Peter Wallison from the American Enterprise Institute and a well-known advocate of GSE reform, wrote an op-ed piece for thd Wall Street Journal that deserves your read. Highlights:
Fannie and Freddie are using the recent market stumble to argue that allowing them to buy and hold more mortgages in their portfolios would "add capital" to the mortgage markets. Their motives are clear: Holding mortgages is profitable -- much more so than creating pools of mortgages and selling mortgage-backed securities (backed by these pools) to investors. The motives of those in Congress and elsewhere for supporting this change in regulatory policy are much less clear, since whatever Fannie and Freddie might do for the beleaguered mortgage markets through purchasing and holding mortgages they can also do through securitization -- and with a lot less risk to the taxpayers ...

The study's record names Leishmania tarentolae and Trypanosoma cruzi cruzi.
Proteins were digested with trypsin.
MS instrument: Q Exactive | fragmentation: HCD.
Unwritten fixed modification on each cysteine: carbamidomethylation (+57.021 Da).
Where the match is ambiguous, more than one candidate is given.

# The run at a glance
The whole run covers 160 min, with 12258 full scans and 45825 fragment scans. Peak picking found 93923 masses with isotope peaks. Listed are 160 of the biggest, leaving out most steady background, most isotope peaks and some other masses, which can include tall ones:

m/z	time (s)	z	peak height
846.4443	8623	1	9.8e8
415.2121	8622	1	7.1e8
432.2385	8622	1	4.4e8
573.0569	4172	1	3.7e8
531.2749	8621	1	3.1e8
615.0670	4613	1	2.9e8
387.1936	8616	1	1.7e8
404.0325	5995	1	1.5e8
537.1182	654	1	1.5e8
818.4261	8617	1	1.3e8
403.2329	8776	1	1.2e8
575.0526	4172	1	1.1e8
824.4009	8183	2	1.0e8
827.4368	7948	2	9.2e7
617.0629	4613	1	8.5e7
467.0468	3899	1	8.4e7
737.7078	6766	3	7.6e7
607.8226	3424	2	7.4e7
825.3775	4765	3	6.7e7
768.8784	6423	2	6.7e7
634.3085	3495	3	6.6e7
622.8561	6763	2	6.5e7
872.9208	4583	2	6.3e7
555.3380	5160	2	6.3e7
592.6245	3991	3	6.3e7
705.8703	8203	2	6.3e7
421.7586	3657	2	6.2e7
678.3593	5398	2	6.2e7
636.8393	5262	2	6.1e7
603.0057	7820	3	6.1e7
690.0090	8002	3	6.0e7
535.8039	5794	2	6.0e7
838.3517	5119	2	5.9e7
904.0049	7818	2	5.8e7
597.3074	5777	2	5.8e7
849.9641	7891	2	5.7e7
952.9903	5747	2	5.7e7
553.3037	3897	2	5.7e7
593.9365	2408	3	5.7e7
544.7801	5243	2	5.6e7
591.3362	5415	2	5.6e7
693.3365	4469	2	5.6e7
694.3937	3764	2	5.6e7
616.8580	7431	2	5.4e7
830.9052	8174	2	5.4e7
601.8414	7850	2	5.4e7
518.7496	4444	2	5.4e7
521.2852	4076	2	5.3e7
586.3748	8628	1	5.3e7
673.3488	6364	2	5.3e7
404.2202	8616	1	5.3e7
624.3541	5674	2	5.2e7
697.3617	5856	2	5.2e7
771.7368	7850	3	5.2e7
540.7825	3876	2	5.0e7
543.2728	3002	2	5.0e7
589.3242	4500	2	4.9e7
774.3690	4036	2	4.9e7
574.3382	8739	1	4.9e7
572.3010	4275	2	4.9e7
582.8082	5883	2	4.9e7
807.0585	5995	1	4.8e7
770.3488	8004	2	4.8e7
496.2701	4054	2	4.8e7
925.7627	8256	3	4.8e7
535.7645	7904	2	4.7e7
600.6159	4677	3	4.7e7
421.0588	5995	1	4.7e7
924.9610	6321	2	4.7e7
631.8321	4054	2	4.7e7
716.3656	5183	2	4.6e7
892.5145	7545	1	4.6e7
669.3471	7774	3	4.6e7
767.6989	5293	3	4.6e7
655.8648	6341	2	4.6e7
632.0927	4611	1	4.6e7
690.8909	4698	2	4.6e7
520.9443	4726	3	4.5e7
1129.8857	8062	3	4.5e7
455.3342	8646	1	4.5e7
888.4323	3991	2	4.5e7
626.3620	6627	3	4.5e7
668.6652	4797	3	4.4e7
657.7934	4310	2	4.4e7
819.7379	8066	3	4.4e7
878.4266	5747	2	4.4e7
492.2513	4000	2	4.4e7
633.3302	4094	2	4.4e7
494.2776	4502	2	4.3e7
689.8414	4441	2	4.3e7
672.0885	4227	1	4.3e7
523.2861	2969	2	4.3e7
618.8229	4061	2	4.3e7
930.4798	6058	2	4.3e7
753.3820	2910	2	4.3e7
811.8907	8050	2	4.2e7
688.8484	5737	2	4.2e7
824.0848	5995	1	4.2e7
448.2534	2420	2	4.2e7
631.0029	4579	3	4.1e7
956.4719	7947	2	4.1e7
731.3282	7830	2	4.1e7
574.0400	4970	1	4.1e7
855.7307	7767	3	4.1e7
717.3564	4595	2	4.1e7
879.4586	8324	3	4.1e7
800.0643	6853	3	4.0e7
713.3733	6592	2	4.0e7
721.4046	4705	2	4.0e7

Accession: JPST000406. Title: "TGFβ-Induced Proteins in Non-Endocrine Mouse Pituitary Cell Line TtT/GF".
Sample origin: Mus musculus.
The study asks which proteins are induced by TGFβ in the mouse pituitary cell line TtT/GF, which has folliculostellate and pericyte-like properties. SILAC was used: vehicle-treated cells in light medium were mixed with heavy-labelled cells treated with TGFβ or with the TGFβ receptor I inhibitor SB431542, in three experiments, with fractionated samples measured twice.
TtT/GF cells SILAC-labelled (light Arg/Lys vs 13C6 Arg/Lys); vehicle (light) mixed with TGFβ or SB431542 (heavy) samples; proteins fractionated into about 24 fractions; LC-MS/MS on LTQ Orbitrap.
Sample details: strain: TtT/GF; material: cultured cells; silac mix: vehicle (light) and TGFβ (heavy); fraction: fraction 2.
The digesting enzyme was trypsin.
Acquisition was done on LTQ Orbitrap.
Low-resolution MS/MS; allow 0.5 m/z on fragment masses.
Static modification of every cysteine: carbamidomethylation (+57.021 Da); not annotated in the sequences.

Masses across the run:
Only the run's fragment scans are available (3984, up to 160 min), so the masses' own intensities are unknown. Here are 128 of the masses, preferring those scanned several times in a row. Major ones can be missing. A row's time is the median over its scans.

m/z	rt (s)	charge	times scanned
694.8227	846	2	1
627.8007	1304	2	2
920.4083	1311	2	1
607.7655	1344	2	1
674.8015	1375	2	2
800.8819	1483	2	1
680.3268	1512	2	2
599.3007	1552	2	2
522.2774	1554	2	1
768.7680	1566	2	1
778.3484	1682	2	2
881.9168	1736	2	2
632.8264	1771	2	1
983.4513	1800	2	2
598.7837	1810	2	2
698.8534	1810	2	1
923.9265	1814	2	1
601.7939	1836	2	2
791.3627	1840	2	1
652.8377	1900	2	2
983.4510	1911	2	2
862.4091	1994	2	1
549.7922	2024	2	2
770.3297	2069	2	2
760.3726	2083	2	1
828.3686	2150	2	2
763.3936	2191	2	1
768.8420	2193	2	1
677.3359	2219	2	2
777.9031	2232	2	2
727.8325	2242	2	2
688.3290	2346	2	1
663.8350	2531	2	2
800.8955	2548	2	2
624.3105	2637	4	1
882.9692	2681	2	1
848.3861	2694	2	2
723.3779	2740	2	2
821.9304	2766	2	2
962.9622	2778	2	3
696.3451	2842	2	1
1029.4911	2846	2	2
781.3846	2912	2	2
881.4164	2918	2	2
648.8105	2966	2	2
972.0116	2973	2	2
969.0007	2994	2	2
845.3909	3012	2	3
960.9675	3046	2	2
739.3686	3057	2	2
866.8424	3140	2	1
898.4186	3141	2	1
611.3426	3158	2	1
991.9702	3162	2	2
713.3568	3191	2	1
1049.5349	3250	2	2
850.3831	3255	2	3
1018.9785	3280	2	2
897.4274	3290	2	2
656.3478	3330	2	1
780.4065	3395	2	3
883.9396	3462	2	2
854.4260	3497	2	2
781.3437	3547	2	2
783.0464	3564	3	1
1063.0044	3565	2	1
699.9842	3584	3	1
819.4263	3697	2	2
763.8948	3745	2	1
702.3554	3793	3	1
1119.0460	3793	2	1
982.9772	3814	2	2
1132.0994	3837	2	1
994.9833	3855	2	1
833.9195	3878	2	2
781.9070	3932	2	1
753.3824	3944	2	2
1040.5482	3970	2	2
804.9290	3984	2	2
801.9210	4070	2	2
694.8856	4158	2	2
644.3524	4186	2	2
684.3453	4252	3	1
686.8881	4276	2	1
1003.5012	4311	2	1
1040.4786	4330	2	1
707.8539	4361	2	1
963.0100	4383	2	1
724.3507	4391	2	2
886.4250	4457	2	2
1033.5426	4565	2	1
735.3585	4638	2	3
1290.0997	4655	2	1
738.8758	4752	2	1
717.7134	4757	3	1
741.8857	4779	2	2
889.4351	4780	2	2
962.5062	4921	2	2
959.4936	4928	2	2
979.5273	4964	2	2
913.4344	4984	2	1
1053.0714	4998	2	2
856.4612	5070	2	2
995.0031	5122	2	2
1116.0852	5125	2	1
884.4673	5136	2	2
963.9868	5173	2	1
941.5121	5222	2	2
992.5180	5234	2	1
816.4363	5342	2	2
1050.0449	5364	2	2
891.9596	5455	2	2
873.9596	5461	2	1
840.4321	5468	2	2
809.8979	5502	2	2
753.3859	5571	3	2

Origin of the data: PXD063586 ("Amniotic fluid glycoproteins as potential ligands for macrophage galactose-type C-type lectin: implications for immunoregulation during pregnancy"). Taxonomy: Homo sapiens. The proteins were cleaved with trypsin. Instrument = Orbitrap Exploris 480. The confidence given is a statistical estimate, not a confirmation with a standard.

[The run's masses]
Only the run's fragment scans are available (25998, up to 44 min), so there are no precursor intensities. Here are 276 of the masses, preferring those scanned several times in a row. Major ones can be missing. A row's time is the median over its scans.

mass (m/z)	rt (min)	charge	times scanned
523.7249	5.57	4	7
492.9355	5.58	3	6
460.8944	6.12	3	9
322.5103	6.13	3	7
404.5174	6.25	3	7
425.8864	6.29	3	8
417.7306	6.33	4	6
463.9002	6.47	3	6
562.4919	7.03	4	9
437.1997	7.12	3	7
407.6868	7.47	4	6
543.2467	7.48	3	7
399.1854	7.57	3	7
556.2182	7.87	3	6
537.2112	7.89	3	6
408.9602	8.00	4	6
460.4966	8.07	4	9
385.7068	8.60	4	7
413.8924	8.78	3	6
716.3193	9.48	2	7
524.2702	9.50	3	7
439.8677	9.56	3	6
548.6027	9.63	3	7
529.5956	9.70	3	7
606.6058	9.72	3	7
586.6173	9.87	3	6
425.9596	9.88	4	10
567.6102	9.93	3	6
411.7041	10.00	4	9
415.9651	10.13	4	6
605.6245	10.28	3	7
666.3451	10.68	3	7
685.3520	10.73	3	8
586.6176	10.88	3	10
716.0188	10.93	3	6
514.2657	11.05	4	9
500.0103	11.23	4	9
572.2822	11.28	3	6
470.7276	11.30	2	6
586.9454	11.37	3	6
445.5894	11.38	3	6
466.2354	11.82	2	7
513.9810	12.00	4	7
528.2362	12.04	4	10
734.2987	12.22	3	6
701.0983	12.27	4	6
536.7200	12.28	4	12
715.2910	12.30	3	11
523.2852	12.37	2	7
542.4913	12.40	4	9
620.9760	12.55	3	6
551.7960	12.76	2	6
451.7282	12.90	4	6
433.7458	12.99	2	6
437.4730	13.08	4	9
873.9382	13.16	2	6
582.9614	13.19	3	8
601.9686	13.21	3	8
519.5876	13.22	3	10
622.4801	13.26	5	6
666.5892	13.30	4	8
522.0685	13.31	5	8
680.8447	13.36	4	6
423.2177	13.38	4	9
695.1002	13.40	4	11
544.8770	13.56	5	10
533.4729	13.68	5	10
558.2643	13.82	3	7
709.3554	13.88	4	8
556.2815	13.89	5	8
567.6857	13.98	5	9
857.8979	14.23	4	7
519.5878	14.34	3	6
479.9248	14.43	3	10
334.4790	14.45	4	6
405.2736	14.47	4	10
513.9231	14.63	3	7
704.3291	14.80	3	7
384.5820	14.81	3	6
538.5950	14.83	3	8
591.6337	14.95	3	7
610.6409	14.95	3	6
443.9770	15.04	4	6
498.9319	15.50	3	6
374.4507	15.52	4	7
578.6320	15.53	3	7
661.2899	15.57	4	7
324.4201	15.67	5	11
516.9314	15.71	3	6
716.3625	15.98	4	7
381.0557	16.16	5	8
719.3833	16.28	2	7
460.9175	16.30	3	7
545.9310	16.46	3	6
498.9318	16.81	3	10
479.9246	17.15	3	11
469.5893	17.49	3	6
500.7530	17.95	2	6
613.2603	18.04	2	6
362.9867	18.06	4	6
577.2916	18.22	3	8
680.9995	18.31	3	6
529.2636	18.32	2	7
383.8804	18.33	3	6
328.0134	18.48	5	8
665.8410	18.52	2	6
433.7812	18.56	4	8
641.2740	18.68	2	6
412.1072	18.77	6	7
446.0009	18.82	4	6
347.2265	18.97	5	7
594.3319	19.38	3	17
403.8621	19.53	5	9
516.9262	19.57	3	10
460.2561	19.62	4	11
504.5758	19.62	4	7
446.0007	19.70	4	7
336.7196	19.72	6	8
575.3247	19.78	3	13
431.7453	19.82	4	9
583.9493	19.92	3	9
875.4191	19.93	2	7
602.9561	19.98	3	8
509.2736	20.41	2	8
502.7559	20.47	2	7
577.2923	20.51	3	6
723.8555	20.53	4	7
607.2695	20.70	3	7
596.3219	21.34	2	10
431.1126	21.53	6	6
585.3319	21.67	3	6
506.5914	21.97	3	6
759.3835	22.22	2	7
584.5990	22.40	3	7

Subscribers can read the full letter. Wallison goes on to expound on the differences between credit risk and interest-rate risk, and puts on a pretty good show of how to explain the concept of interest-rate risk in layman's terms. (For those who aren't familiar with the concept: the GSEs fund whole loan purchases with short term funds, and the rates on these funds are either greater than or lower than the average interest rate on whatever pool they're purchasing -- and being in either position entails risk.) All of which leads Wallison to conclude that whole loan purchases represent a "high risk, high reward" game, while securitization is a "lower risk, lower reward" game -- precisely because securitization of loans backed by Fannie or Freddie doesn't entail the same exposure to interest-rate risk. It's an interesting argument, even if it's only one aspect of what to me is a much larger puzzle. Nonetheless, many on Capitol Hill are now arguing that opening up portfolio limits should be done in the name of helping Johnny Subprime; Ellison suggests that we could end up screwing an entire nation of taxpayers should we blindly allow portfolio growth.